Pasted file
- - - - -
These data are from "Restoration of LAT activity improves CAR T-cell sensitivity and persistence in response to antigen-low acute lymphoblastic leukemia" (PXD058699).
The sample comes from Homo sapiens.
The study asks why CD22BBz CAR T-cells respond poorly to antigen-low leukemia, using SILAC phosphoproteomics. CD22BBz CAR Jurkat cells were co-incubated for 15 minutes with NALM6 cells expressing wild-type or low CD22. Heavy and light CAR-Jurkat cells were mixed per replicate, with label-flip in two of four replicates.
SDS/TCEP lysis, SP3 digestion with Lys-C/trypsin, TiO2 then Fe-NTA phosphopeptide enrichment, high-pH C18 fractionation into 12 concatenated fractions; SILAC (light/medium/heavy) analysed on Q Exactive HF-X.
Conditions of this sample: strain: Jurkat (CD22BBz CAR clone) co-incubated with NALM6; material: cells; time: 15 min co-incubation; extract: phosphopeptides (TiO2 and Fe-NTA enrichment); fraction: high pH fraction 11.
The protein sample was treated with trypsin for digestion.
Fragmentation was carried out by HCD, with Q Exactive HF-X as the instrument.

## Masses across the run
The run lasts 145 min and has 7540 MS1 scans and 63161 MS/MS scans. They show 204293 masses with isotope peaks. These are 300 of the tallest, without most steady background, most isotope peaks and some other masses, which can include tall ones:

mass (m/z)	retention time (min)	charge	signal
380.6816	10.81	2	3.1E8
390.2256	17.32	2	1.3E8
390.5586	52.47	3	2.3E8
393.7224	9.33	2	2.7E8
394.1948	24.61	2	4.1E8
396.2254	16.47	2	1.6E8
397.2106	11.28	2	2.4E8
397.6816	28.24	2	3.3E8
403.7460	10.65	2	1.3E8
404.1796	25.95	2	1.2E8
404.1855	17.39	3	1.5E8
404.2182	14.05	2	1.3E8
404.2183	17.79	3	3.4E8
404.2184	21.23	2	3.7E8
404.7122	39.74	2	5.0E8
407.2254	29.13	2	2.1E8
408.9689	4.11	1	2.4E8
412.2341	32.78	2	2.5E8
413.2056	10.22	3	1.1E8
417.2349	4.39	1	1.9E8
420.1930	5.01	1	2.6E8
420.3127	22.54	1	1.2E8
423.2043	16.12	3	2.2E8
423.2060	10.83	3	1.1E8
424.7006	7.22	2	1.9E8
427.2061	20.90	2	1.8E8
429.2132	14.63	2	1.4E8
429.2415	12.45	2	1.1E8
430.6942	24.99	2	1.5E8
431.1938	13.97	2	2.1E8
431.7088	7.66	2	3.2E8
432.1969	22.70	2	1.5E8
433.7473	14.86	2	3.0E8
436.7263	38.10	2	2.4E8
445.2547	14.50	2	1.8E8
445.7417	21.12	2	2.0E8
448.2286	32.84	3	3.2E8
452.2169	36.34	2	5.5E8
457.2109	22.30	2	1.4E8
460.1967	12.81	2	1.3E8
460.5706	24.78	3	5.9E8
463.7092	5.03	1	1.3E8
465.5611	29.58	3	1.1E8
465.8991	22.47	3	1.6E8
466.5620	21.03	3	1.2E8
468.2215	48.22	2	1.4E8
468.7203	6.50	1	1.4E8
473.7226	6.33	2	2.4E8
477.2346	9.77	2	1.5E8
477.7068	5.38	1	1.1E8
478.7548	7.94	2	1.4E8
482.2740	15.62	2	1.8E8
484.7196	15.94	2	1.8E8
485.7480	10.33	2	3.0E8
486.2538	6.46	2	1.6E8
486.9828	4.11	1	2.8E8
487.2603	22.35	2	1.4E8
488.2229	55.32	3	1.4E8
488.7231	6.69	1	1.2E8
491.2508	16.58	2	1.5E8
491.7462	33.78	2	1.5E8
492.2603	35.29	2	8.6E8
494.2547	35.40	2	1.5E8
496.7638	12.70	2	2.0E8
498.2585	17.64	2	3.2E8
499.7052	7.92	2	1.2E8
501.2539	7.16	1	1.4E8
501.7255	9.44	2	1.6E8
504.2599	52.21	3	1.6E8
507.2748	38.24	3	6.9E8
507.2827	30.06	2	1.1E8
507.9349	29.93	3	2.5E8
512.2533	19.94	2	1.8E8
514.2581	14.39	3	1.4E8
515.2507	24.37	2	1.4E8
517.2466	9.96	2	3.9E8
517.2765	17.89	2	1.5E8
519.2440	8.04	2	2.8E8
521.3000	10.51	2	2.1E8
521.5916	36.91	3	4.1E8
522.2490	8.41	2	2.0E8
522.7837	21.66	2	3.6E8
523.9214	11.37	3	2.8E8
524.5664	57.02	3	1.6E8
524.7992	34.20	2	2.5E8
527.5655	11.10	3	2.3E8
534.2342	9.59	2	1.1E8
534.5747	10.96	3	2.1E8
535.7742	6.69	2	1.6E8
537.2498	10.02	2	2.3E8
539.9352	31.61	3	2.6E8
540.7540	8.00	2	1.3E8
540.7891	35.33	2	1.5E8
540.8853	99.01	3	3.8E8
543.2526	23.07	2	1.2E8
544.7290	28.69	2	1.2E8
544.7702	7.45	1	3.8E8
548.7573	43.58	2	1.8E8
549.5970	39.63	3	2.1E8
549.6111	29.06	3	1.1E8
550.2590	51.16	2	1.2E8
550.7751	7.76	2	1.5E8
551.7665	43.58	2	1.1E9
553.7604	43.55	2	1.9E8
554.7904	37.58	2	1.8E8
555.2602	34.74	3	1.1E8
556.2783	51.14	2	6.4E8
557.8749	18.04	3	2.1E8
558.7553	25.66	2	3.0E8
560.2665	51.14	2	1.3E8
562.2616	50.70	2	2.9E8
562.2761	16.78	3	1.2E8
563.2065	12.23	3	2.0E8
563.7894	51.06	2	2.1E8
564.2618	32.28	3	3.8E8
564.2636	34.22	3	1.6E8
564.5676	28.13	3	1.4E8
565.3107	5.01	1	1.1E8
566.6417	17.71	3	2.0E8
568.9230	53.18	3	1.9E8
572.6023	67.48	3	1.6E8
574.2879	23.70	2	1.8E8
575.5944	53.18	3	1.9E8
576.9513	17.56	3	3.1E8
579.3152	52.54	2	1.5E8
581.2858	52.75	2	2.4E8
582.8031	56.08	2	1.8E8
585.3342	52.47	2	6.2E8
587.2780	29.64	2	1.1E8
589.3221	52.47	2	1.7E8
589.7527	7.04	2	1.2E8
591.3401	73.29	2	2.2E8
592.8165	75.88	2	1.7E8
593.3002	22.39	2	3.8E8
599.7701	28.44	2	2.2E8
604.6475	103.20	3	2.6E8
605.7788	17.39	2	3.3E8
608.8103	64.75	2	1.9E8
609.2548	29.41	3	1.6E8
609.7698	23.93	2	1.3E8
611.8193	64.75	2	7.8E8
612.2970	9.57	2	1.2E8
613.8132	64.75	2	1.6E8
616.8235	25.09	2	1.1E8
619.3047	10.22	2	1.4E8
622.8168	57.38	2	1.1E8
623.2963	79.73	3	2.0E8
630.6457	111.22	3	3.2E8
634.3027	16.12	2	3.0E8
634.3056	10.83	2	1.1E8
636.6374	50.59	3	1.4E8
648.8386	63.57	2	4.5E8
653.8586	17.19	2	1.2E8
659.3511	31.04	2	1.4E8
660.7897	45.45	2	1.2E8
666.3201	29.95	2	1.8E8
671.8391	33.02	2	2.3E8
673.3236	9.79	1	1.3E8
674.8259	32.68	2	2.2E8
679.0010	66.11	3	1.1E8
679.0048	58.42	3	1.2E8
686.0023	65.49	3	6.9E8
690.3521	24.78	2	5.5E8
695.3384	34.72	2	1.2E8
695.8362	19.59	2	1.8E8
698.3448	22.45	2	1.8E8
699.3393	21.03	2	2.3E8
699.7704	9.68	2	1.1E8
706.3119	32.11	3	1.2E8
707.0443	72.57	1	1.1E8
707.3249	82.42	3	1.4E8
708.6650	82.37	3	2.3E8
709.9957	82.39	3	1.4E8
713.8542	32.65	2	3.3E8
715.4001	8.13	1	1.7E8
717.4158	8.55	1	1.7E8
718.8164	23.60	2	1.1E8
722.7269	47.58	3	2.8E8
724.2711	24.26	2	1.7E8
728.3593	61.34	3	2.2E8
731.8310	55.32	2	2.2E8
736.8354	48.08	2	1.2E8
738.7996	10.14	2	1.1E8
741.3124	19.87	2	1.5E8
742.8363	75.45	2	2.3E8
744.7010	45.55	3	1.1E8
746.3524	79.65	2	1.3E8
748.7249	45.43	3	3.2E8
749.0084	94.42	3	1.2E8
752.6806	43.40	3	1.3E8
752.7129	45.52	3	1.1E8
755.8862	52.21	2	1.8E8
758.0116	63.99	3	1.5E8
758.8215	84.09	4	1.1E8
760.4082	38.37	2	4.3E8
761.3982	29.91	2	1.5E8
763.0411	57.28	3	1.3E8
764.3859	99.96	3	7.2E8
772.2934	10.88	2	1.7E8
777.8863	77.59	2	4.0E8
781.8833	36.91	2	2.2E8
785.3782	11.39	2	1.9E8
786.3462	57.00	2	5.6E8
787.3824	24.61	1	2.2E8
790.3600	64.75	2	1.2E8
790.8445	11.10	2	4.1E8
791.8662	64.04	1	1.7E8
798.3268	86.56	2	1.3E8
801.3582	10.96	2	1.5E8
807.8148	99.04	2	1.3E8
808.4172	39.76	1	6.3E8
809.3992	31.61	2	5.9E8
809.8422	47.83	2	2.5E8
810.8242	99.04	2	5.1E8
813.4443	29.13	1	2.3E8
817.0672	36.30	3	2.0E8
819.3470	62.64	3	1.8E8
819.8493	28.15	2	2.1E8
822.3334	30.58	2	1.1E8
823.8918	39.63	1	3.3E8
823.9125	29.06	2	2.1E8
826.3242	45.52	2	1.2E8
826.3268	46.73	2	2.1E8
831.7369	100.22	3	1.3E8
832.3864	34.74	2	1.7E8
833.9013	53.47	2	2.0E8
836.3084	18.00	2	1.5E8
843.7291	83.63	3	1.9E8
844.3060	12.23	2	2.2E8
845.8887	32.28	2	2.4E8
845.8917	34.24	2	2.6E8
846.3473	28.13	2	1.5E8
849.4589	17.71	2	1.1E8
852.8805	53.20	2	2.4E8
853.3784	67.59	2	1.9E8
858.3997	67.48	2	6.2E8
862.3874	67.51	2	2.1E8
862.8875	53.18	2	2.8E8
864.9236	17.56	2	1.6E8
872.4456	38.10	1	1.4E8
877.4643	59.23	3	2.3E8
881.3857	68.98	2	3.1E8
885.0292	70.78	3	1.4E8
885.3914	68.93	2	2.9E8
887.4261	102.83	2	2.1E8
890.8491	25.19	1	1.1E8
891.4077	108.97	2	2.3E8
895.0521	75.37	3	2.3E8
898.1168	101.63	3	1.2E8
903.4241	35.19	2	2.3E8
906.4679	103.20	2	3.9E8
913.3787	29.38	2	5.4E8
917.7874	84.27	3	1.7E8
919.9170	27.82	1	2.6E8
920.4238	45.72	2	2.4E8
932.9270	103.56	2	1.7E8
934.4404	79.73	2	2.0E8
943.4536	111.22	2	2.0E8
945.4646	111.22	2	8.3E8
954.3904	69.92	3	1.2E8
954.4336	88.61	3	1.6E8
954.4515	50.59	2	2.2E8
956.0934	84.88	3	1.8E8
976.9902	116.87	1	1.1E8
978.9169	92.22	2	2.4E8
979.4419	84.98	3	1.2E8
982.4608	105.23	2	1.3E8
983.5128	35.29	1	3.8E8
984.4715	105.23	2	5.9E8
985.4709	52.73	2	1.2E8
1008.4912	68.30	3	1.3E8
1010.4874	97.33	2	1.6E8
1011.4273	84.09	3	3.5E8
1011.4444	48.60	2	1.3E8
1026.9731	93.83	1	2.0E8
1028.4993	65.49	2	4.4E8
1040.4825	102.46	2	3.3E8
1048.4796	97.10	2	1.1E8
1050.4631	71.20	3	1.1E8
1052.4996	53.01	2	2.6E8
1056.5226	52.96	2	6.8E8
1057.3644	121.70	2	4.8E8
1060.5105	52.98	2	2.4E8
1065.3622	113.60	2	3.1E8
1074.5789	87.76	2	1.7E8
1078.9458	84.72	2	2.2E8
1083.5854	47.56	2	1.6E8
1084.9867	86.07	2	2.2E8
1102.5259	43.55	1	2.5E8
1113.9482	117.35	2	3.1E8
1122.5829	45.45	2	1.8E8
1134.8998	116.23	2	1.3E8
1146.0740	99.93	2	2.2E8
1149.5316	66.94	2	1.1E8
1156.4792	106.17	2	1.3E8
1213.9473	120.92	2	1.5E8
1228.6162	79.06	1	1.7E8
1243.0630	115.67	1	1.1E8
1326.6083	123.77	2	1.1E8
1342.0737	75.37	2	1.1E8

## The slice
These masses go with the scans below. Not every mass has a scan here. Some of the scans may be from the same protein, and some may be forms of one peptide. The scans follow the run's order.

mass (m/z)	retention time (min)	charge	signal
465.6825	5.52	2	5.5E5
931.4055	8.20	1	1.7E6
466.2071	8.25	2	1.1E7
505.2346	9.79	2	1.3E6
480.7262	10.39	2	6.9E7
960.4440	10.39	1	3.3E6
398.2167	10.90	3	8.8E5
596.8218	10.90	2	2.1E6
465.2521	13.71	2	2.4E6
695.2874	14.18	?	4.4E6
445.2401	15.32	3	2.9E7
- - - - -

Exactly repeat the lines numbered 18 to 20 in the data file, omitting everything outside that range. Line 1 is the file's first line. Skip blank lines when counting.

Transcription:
397.6816	28.24	2	3.3E8
403.7460	10.65	2	1.3E8
404.1796	25.95	2	1.2E8